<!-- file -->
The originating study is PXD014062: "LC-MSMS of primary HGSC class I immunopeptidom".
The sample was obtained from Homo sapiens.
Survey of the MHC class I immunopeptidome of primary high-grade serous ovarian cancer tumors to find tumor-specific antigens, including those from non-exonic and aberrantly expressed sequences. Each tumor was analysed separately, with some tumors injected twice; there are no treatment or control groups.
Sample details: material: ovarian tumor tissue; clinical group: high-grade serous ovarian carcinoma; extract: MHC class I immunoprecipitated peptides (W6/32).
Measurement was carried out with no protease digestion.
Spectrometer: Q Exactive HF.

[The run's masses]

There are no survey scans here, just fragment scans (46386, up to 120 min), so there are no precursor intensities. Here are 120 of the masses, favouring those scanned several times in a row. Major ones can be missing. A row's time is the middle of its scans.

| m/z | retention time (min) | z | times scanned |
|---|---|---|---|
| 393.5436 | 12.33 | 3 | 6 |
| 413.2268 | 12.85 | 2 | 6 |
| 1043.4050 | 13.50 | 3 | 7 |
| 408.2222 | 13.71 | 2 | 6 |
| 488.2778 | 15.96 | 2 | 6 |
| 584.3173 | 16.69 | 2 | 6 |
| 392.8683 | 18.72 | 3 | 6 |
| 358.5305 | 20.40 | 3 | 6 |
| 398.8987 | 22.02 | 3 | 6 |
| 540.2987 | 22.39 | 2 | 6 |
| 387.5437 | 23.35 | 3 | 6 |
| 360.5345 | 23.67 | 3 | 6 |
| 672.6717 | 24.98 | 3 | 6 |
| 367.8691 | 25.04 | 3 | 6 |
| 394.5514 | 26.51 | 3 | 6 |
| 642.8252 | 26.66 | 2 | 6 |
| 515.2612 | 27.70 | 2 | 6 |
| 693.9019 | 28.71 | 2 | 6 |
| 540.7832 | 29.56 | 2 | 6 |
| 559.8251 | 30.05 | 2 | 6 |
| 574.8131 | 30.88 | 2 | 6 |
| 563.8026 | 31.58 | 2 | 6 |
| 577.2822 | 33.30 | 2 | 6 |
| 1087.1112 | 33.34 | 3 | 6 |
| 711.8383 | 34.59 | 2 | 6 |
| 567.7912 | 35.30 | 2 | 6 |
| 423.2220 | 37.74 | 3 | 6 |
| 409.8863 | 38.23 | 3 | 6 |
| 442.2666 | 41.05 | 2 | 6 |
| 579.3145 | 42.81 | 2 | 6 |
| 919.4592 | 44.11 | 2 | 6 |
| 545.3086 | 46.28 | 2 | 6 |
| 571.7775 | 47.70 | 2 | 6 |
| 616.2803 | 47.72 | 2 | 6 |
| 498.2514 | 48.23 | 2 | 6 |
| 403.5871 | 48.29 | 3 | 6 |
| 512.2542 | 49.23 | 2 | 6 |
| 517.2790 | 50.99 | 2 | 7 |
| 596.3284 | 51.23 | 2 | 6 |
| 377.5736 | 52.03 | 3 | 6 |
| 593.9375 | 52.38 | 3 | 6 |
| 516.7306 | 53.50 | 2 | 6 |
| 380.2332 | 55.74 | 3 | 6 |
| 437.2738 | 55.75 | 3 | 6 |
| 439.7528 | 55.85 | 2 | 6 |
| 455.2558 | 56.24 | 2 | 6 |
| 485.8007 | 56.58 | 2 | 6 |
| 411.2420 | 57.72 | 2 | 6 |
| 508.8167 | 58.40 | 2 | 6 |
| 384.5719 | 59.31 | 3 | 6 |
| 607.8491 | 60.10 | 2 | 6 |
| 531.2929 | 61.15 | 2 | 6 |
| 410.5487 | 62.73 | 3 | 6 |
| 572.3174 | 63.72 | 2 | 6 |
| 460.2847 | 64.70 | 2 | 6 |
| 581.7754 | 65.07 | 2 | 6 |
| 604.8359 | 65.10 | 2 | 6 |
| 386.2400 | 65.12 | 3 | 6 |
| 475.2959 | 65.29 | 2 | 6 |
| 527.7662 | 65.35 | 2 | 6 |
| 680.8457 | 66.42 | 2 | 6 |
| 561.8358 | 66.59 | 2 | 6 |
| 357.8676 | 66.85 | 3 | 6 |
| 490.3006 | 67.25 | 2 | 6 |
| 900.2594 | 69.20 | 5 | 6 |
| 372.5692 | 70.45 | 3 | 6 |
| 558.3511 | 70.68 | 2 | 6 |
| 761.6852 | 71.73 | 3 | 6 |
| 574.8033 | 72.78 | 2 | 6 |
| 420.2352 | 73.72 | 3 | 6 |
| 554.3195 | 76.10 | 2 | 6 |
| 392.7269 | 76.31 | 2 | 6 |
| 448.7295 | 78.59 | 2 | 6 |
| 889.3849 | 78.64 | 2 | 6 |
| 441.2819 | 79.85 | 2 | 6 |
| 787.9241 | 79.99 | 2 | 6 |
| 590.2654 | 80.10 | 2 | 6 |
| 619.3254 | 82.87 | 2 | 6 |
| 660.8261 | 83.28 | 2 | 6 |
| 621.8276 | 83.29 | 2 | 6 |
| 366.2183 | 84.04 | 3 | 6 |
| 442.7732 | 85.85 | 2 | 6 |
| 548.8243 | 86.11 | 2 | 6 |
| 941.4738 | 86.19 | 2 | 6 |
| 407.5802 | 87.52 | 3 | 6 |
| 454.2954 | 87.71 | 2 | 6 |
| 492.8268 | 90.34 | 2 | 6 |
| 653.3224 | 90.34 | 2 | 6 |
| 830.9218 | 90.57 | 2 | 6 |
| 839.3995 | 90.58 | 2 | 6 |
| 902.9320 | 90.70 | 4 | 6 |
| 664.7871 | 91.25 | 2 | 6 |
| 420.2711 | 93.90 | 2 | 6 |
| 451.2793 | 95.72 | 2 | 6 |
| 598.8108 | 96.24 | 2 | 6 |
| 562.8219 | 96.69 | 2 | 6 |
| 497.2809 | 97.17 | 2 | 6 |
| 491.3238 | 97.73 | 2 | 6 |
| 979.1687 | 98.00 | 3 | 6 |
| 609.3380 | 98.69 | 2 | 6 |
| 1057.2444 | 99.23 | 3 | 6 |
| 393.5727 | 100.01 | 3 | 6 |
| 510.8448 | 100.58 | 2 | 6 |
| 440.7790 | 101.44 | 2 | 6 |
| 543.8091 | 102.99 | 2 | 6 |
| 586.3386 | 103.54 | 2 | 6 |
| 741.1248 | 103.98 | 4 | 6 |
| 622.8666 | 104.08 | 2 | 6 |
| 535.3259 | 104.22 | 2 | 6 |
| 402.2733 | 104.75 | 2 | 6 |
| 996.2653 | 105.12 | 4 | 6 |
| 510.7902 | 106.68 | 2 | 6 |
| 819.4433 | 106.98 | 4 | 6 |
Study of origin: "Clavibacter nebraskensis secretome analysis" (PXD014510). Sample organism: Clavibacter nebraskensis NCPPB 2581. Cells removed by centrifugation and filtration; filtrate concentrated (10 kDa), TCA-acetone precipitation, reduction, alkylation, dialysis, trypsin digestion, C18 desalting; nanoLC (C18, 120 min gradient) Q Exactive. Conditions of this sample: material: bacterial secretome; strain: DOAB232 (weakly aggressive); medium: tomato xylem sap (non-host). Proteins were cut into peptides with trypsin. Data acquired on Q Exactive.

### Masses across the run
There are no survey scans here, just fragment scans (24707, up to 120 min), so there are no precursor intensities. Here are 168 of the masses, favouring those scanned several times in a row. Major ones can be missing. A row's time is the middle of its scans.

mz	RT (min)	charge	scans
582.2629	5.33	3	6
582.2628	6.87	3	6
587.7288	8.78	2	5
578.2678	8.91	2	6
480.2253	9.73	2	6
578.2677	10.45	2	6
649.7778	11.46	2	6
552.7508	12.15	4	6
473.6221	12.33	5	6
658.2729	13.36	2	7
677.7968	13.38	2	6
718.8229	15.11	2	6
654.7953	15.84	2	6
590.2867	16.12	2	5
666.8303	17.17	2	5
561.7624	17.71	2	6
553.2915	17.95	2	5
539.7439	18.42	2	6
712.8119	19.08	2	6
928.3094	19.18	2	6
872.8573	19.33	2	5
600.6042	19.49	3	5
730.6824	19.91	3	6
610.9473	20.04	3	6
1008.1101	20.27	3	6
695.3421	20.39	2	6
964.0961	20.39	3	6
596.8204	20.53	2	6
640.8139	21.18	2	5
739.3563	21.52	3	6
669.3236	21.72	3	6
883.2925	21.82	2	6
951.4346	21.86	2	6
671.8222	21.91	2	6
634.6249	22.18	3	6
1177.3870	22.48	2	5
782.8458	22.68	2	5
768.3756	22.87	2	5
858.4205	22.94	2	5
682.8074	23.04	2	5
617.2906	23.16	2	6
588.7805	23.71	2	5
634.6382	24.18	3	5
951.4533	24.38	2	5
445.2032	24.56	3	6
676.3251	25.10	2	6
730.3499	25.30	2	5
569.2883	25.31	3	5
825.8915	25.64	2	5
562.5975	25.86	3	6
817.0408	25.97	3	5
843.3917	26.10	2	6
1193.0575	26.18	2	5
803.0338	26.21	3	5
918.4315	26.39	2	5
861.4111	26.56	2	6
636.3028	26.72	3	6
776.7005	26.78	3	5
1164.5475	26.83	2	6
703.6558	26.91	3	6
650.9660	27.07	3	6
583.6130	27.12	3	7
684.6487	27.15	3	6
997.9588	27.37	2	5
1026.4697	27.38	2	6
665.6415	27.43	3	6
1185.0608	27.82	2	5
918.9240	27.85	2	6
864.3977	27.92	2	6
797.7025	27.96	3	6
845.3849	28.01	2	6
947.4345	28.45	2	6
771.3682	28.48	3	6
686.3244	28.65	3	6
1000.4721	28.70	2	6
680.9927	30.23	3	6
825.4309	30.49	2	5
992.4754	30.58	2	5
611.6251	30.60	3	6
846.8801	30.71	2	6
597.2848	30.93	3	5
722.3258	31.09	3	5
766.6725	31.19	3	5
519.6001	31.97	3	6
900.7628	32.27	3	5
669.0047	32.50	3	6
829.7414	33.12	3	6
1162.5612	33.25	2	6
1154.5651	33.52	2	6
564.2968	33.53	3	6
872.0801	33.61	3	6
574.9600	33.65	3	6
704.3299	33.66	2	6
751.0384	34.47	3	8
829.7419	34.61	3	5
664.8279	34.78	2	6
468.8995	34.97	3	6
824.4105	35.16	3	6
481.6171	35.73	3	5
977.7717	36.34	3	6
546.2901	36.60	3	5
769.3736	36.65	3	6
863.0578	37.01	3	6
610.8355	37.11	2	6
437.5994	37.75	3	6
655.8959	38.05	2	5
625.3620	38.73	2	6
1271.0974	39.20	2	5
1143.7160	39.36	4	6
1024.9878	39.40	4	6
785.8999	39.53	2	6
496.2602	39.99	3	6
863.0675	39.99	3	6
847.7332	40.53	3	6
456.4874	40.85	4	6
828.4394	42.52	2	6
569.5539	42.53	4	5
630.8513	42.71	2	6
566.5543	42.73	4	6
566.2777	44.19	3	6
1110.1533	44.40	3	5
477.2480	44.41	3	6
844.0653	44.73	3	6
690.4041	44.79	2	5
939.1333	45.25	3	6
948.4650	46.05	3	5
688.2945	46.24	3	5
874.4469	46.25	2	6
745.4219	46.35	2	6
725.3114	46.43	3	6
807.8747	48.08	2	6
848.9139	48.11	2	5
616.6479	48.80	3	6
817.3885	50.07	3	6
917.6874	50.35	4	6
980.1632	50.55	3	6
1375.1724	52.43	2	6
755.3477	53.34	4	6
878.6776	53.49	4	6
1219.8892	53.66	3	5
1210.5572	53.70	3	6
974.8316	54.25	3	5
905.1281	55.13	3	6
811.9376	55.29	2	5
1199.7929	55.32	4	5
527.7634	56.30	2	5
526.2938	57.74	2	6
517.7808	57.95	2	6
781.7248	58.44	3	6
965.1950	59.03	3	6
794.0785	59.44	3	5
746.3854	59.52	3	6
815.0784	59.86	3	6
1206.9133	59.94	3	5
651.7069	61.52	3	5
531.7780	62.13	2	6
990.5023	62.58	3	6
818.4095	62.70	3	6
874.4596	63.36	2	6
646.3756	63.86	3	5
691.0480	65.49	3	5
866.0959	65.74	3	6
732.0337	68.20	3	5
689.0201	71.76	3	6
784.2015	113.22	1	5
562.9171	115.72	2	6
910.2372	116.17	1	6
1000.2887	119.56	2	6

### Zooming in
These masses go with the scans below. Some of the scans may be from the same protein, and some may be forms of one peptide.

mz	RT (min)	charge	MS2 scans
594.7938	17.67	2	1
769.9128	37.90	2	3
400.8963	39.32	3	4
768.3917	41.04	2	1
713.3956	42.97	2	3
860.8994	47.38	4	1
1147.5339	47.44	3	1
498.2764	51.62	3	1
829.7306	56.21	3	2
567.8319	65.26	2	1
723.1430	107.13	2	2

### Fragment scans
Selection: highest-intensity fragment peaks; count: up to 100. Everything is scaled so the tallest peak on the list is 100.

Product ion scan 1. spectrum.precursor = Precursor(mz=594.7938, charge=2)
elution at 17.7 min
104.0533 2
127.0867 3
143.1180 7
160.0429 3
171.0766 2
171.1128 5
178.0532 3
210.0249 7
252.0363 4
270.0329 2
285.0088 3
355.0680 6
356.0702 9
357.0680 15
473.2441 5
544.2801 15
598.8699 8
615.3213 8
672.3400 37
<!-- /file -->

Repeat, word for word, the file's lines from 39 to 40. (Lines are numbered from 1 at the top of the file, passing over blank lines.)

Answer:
| 442.2666 | 41.05 | 2 | 6 |
| 579.3145 | 42.81 | 2 | 6 |